We Play From The Blue Tees

Recently a group of Players Capital Group senior partners showed up at a golf course in North Carolina hoping to get in a round the day before some important meetings were to begin. The course was crowded, so the starter paired them with two other golfers at the first tee box. Introductions were made and the new foursome waited for the players in front of them to clear the fairway.

According to golf etiquette, a tee was tossed in the air and it pointed to PCG Managing Partner Howard Stevens, who was now designated to hit first. The process was repeated twice more to determine the order of play, with the two other fellows third and fourth.

Howard teed up from the blues and hit his usual 300 yarder right down the middle. The author of this article hit his maybe 220, but managed to land in the fairway.

Then a curious thing happened. One of the other gentlemen asked “How old are you guys?”

“Sixty-eight”…

“Sixty”…

The guy says “We’re in our sixties too! You guys can play from the senior tees! You’ve earned it!”

We were dumbfounded to watch them get in their cart and drive at least eighty yards ahead to tee up at the senior tees, which were only five yards behind the ladies tees.

At the next hole, there was an awkward moment when we teed up from the blues again, but they ignored the implicit challenge and continued to play from the senior tees. One of us whispered to the other “Maybe they should just play from the ladies tees”.

Later that evening we talked about what we had witnessed. Howard explained “I am a scratch golfer now because I have never played from anywhere but the blue tees. I took up the game after I retired from the NFL, and I wanted to be not just a good golfer but a great one. Playing from the tips forced me to develop accuracy I couldn’t have gotten any other way.

And a phrase was born into our company culture that remains today. “Come on man, play from the blue tees”

When you interview a dozen companies on behalf of a client instead of three or four, you are playing from the blue tees.

When you spend a day rather than an hour researching the effects of a recent court decision, you are playing from the blue tees.

When you go the extra mile, you are playing from the blue tees. And business is like golf in two important ways… when you play every hole from the blue tees it soon becomes a habit…and you get better!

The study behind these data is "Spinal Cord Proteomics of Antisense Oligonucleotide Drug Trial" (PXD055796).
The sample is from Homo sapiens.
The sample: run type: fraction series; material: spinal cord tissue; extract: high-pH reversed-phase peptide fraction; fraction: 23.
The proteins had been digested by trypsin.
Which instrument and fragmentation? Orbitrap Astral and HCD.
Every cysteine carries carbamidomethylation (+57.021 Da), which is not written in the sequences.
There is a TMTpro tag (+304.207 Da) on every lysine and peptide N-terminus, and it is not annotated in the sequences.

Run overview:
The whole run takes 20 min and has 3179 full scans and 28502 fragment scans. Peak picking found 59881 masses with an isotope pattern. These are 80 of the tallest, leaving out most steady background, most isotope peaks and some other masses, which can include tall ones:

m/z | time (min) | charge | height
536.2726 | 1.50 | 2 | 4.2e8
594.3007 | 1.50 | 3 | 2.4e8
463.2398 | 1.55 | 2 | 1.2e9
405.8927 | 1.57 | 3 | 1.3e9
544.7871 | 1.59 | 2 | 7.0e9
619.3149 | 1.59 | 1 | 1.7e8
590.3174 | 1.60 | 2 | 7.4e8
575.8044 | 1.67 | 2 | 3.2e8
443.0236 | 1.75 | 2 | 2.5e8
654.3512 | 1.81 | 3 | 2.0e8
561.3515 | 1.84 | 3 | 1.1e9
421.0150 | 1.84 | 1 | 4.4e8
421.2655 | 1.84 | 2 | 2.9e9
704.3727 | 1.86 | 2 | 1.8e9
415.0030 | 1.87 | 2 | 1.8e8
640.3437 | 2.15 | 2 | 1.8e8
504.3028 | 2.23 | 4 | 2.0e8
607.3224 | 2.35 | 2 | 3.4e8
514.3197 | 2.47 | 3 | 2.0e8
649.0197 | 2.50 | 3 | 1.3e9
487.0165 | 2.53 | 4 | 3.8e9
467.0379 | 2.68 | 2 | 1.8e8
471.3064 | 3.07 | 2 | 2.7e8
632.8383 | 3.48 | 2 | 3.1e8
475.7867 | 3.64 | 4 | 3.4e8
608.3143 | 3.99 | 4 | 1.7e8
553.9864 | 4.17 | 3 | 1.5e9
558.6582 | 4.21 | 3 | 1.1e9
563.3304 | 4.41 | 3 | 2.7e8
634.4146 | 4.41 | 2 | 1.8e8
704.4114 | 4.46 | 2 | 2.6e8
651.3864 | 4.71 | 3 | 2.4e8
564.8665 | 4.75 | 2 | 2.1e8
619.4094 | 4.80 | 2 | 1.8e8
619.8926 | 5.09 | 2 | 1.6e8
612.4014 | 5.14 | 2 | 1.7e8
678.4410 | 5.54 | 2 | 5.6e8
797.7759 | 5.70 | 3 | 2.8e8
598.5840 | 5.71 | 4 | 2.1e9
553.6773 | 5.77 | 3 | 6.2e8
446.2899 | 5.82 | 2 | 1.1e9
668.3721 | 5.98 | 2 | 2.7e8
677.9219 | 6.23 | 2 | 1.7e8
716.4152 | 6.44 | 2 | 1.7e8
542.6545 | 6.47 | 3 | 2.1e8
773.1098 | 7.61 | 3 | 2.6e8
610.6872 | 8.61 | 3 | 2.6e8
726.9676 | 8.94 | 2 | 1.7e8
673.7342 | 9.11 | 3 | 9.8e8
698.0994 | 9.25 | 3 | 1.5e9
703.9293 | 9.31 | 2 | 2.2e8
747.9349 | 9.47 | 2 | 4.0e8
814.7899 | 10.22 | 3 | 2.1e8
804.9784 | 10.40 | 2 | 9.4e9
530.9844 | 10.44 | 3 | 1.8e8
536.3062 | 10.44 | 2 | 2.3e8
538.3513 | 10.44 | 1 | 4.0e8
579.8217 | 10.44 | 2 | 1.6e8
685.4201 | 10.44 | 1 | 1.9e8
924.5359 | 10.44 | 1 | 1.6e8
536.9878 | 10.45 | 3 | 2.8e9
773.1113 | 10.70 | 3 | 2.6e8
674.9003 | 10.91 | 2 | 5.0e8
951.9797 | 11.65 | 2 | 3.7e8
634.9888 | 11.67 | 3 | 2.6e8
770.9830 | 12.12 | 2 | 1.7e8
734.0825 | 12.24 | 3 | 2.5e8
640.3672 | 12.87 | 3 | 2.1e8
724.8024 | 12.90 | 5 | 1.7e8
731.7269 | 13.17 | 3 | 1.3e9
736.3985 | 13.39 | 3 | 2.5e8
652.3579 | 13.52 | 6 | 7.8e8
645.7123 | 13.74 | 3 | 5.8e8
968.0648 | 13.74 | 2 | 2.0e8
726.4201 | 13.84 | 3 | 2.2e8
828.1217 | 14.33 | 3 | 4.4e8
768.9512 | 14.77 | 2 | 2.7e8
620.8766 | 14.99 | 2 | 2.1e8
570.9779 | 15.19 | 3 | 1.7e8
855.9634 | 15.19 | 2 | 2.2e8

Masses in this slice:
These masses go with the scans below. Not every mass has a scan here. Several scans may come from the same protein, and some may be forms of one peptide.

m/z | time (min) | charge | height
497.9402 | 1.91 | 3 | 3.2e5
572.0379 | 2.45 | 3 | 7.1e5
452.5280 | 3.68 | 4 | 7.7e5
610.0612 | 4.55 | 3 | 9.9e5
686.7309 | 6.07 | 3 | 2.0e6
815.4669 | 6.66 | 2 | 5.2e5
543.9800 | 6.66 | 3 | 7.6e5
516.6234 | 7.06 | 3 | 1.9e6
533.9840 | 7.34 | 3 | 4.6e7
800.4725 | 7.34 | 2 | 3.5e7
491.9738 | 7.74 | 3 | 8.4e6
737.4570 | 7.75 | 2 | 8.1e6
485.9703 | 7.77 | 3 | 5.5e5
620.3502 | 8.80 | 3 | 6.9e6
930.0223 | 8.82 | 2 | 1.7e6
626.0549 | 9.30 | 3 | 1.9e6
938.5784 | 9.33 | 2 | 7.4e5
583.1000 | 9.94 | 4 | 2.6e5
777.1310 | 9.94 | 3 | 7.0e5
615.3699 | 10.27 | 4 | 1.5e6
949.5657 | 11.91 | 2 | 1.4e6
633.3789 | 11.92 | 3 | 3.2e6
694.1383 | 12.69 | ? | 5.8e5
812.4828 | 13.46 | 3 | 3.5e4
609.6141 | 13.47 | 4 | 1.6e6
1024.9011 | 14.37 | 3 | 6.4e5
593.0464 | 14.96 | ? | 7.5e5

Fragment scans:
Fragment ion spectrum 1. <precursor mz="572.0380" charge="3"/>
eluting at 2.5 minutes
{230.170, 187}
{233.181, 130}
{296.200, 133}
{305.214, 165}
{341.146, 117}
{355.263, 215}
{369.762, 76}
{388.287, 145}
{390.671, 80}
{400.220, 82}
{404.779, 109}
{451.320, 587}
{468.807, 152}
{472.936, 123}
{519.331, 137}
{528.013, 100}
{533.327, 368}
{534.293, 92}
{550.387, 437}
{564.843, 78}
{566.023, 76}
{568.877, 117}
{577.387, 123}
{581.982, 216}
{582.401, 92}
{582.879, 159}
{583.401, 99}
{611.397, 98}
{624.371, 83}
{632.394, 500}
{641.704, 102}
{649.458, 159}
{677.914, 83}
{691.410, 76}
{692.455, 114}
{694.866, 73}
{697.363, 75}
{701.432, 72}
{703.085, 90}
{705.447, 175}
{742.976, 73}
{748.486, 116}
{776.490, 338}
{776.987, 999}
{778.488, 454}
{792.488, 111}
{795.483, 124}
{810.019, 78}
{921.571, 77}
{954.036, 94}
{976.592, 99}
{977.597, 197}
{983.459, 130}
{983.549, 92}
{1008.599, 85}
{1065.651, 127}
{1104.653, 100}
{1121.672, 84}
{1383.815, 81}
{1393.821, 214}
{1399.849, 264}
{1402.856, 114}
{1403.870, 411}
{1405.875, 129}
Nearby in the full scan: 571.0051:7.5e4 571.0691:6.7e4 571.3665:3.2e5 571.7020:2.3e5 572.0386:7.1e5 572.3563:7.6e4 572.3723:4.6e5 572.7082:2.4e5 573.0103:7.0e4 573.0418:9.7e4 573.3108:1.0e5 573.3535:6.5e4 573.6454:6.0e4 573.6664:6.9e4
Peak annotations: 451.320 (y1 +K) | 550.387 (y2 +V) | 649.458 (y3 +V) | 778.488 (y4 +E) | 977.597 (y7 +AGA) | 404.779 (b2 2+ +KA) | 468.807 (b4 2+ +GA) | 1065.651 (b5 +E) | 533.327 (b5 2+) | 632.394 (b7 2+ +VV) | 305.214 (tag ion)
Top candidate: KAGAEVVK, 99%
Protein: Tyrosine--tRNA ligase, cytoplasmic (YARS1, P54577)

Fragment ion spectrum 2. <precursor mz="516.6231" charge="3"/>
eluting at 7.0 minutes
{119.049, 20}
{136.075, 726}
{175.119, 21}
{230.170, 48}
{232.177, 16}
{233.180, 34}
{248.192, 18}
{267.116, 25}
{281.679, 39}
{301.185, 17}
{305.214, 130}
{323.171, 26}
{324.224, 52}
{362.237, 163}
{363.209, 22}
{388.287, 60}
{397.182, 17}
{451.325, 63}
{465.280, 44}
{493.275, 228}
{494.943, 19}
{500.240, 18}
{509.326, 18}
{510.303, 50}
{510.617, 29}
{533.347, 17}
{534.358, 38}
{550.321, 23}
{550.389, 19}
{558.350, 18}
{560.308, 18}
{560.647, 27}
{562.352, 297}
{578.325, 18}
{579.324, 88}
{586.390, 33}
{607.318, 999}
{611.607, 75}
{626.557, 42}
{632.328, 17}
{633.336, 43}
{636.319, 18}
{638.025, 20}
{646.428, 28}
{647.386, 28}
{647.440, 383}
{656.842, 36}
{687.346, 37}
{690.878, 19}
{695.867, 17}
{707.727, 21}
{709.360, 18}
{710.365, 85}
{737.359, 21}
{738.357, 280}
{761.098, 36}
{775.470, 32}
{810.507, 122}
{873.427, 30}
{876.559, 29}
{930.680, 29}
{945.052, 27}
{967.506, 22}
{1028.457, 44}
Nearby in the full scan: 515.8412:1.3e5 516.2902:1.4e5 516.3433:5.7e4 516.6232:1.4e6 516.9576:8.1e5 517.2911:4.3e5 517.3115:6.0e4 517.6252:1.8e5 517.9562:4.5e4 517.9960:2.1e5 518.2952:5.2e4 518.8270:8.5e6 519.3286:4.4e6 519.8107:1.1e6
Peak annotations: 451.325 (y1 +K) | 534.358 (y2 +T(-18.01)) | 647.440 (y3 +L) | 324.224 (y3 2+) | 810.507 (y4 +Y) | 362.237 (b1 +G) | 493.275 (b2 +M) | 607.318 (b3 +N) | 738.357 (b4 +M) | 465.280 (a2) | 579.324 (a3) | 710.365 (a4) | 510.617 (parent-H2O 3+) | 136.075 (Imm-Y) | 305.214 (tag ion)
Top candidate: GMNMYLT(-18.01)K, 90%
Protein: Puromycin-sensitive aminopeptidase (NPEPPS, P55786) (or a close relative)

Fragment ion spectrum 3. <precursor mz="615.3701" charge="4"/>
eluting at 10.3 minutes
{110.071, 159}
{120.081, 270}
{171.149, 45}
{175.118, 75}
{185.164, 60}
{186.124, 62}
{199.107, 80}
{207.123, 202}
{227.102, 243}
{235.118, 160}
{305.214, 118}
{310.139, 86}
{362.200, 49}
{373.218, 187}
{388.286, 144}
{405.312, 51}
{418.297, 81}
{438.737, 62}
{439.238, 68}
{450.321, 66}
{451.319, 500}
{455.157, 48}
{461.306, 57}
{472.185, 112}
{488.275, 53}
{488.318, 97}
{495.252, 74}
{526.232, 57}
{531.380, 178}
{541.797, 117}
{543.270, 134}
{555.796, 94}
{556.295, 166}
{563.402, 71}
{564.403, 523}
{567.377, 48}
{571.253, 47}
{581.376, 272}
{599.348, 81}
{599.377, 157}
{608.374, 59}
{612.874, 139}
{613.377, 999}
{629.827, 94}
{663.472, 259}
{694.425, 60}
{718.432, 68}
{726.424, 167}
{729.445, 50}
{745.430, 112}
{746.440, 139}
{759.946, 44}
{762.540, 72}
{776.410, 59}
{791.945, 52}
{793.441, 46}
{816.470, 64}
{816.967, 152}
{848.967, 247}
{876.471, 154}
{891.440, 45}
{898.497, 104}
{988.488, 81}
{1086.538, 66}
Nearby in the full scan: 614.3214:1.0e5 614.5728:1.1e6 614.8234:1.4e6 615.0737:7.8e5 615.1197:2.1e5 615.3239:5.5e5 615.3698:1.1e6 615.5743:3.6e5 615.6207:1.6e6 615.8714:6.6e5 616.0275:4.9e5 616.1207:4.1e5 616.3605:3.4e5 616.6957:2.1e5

We Don’t Accept Participation Trophies

When one of our competitors invited the CEO of a company we own to a seminar to explain their process for bringing a business to the market we were happy to attend the meeting if for no other reason than to see how our competitors operate. What we saw was a real eye opener.

Let’s back up a bit first. We got into this business many years ago when we cashed out and sold a company we had founded. Soon, we sold a few others and developed relationships with the people we had sold these companies to. They asked us to help them find other companies to invest in and voila! We were in the investment banking business.

Having been involved in several highly competitive industries, we took our experience and attacked the world of Mergers and Acquisitions and investment banking with the same intensity required of us in professional sports. We never even thought to look at what other people in the industry were doing. We just used our common sense and instincts.

One of our competitors hard at work

When we finally slowed down and took a look at how other M&A firms ran a deal we were shocked. The first thing we realized was how utterly passive they were. It was apparent that without the internet none of them would have ever been heard of. They all relied on search engine traffic to be found by prospective clients, and even moreso to reach prospective buyers. When we looked at a few of the websites that advertise the companies for sale we were even more surprised. These M&A advisors (who claimed to be the kings of discretion) would create  online web profiles to whet interest in their client’s offering. If you liked the general description of the company you could sign a non-disclosure agreement and receive a package of financial information and the name and location of the company. When we Googled the descriptive information in the teaser the client company would invariably come up on the first page, meaning that all they did to package the deal was to copy the website. Not exactly playing from the blue tees. So much for confidentiality.

Straight from our biggest competitor’s sales brochure…

We were even more surprised to learn that for them to even start this less than rigorous process on your behalf you would have to stroke them a check for somewhere between forty and seventy-five grand. That’s just to get out of bed. Fully earned upon receipt.